Inverse Game review

Isle of Armor is a first glimpse at the Pokémon world fans always dreamed of

Inverse score: 9/10

After a relatively dark period for the series, Pokémon Sword and Shield’s Isle of Armor expansion is a welcome sign of better things to come for the world’s most popular franchise.

Pokémon Sword and Shield was an enjoyable game thanks to its expanded scope; that said, it was also underwhelming and divisive due to underwhelming graphics and several cut Pokémon from the game’s Pokédex.

Fortunately, Isle of Armor takes several steps to expand and improve, like adding more Pokémon, a bigger Wild Area, and other quality of life improvements. It also lays the groundwork for where the series can go after the Sword and Shield expansions with its seamless open world and new mechanics like level scaling and having Pokémon follow you at all times.

A Song of Darkness and Waters

Pokémon Sword and Shield had some of the most enjoyable writing and characters in the series yet, and Isle of Armor continues that trend. This expansion brings players to the titular island off the coast of Galar where they befriend a new Pokémon called Kubfu. You’ll also butt heads with Klara or Avery (depending on your version), a new rival who wants to be the top student at a dojo run by Master Mustard.

From chasing down speedy Slowpokes to a moment where you pretend to start Dynamaxing after drinking Max Soup, the writing in Isle of Armor is very funny. Klara was also a delightfully nefarious adversary for a series where rivals have become gotten more and more friendly over time.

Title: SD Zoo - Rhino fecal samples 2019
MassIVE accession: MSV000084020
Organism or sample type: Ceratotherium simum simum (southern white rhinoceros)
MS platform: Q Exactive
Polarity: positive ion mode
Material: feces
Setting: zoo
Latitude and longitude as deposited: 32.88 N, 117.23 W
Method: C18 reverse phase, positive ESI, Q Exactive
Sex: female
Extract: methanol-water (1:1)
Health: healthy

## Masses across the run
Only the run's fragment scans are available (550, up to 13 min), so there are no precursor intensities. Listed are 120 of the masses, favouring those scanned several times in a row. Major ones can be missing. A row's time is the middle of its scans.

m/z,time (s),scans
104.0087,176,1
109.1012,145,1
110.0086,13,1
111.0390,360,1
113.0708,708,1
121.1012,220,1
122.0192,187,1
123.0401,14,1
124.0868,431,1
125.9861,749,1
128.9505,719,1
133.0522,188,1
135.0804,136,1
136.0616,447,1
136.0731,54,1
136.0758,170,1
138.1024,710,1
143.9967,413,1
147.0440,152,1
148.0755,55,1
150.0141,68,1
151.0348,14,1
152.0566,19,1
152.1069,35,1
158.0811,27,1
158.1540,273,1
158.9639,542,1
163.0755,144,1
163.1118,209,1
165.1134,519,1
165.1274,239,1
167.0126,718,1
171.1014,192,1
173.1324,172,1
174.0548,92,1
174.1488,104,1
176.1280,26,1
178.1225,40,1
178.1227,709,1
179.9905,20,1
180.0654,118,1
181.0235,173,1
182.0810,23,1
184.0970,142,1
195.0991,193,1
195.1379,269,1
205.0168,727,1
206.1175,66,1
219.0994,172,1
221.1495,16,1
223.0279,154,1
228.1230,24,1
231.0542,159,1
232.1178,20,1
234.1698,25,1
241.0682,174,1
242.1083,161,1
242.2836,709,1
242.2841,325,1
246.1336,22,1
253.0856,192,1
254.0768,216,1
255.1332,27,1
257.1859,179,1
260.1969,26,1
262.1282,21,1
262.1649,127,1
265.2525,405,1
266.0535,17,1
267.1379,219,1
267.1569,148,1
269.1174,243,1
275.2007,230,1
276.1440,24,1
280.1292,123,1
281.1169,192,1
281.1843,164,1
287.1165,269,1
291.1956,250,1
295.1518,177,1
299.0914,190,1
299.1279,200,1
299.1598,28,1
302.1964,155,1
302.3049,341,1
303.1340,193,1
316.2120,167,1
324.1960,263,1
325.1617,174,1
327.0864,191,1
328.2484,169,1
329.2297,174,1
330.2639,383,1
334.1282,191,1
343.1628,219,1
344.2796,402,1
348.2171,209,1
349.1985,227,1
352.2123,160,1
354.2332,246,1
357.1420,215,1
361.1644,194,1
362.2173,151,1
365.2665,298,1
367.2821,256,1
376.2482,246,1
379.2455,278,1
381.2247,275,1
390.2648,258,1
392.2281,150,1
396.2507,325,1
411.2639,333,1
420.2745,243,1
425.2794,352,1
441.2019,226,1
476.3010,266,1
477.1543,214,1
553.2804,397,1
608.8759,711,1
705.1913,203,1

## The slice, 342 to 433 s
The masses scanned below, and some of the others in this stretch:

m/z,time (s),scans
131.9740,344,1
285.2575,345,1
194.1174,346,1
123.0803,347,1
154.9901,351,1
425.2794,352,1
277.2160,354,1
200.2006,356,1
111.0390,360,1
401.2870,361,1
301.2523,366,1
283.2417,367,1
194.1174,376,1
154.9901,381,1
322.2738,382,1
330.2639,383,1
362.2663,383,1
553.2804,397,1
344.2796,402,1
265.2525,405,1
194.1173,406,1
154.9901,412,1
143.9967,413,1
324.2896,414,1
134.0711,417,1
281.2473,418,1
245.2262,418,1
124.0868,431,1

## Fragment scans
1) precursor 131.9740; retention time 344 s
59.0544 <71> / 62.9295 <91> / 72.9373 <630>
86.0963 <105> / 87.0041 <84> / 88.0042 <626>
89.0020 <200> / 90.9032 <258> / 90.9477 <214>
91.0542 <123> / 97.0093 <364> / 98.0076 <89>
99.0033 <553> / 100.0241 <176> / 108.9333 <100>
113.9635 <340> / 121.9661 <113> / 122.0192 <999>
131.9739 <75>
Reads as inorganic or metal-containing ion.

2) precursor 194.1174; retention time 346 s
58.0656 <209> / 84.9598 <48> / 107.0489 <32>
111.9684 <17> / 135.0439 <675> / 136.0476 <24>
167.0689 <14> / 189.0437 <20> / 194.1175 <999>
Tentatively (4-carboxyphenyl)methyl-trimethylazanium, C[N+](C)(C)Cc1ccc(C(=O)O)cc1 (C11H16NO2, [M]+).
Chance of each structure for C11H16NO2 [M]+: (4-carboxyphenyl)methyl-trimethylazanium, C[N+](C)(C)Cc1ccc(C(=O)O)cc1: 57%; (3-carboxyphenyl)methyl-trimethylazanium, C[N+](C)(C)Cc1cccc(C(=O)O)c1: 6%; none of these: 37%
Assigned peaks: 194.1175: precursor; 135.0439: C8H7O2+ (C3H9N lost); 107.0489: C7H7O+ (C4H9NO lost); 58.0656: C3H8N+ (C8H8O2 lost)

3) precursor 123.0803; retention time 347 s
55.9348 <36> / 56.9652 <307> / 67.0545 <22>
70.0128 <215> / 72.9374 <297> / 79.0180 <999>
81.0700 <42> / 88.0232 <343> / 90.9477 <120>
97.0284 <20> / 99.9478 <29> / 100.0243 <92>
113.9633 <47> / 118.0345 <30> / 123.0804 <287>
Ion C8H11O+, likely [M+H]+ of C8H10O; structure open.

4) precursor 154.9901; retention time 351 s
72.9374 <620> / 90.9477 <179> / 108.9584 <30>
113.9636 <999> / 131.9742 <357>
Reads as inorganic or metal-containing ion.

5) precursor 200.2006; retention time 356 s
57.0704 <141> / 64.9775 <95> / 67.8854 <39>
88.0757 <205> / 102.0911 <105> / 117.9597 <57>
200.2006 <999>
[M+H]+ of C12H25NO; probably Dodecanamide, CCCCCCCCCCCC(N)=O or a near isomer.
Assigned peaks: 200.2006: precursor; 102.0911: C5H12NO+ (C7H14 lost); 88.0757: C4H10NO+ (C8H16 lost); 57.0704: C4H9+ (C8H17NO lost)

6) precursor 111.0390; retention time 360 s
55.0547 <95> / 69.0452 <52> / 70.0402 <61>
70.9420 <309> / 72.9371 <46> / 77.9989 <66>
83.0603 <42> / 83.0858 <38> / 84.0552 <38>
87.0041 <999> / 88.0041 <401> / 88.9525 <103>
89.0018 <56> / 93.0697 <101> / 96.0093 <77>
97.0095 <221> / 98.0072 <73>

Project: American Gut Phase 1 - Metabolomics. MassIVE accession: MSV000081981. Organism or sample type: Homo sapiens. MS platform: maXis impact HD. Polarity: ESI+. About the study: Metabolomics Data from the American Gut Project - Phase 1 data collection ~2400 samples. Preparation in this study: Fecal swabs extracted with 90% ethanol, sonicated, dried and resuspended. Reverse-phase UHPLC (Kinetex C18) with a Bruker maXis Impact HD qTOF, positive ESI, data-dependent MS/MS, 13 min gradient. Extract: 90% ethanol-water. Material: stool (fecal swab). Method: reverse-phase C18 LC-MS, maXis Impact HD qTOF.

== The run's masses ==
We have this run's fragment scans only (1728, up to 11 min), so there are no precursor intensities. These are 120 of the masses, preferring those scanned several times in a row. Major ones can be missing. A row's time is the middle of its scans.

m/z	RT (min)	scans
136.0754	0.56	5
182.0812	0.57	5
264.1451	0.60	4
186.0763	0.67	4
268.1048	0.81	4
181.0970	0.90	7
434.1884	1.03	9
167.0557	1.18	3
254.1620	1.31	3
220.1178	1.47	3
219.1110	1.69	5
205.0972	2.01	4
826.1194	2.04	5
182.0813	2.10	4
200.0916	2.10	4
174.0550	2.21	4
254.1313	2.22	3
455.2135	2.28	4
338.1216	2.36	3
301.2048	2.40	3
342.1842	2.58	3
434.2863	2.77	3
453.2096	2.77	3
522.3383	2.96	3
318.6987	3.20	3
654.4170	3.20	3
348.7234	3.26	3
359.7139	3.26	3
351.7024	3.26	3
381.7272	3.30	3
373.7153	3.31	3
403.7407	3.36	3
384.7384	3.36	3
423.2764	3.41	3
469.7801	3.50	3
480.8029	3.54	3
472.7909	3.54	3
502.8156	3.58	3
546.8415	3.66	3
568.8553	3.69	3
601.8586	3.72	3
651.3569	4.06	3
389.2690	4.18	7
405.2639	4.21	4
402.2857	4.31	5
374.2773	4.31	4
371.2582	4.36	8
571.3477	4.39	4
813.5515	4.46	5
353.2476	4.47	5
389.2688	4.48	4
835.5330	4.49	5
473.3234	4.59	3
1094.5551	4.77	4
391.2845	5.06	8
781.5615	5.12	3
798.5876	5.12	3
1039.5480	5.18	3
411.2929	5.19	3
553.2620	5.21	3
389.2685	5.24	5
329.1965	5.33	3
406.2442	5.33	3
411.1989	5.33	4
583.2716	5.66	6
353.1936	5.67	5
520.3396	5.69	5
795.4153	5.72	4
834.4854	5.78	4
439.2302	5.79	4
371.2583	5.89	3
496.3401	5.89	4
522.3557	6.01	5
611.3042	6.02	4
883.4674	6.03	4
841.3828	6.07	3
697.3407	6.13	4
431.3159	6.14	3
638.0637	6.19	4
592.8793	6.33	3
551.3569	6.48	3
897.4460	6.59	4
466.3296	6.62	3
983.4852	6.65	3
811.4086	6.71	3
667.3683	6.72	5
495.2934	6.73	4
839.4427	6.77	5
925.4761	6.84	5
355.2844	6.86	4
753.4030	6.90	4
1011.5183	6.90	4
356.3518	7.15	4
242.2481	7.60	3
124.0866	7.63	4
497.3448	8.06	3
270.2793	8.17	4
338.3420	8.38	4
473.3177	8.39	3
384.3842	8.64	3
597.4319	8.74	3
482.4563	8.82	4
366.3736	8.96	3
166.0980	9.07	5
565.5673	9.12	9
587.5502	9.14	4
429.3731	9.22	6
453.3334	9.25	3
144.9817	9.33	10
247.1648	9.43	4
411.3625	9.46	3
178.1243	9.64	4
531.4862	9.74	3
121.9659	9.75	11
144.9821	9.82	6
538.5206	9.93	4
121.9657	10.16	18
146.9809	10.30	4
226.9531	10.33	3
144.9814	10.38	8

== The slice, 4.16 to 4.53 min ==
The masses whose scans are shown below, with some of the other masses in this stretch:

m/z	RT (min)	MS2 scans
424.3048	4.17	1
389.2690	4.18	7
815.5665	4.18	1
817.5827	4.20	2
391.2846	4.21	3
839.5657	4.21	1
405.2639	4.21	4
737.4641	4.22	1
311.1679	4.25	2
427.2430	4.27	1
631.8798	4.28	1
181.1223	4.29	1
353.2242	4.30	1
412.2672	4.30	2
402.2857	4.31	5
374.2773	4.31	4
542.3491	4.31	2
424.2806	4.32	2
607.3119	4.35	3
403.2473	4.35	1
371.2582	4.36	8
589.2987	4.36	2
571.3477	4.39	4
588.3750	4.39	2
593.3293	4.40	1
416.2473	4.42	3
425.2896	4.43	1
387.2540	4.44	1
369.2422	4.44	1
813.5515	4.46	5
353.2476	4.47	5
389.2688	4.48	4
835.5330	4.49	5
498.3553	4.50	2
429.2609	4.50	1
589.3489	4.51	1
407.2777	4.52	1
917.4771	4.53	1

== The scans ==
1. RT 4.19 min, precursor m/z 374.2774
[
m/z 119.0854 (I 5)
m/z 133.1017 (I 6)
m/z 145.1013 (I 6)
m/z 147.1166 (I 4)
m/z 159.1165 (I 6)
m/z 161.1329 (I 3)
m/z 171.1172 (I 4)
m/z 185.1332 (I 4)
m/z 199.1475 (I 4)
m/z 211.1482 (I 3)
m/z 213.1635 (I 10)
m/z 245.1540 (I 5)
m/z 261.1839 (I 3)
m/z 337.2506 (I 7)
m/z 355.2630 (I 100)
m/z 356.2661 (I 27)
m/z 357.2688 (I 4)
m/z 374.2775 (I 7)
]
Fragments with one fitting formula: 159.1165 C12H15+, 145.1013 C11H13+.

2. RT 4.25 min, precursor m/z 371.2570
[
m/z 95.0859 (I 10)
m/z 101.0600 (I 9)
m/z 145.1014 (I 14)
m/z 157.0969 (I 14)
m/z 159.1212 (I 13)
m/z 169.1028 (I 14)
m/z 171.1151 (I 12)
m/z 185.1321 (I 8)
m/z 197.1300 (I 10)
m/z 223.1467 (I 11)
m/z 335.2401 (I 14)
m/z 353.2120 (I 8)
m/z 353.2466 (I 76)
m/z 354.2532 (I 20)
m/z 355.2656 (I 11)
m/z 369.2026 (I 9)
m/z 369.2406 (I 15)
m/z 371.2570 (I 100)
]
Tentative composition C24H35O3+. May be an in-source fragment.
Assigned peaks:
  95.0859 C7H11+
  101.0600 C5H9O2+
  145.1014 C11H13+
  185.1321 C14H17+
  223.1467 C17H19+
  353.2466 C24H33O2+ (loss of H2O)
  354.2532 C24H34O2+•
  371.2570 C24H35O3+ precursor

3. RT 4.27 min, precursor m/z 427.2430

The story does feel short and tangential to the main plot of Pokémon Sword and Shield, as it can be played both before and after you beat the game, but its tone and new rival set satisfying standards the series should follow in the future. That sentiment applies even more to the gameplay improvements.

What an Expansion Should Be

The best DLC or expansions don’t just give players more to do. They also add new mechanics to the core experience and improve some of the main game’s problems. Isle of Armor enhances everything, including the visuals, the environments, and the all-important Pokédex.

Pokémon Sword and Shield created a massive rift in the fan base when the developers confirmed that not every Pokémon would be available, or even usable, in the game. While the Pokédex still isn’t complete, longtime fans will be happy to hear that more than 100 Pokémon return in this expansion. More are poised to come back with The Crown Tundra.

I was always running into new creatures during my adventure on the island, and can’t wait to use these Pokémon on future playthroughs of the game. While it’s a shame so many Pokémon weren’t included from the start, Game Freak’s efforts to add more after launch is commendable.

Isle of Armor also brings several new moves into the fray, as well as easier ways to get berries, watts, and vitamins, which are all used to raise a competitive team. While casual players might not notice these subtle changes, they enhance the game’s competitive scene with features that make raising a competitive team a smoother process.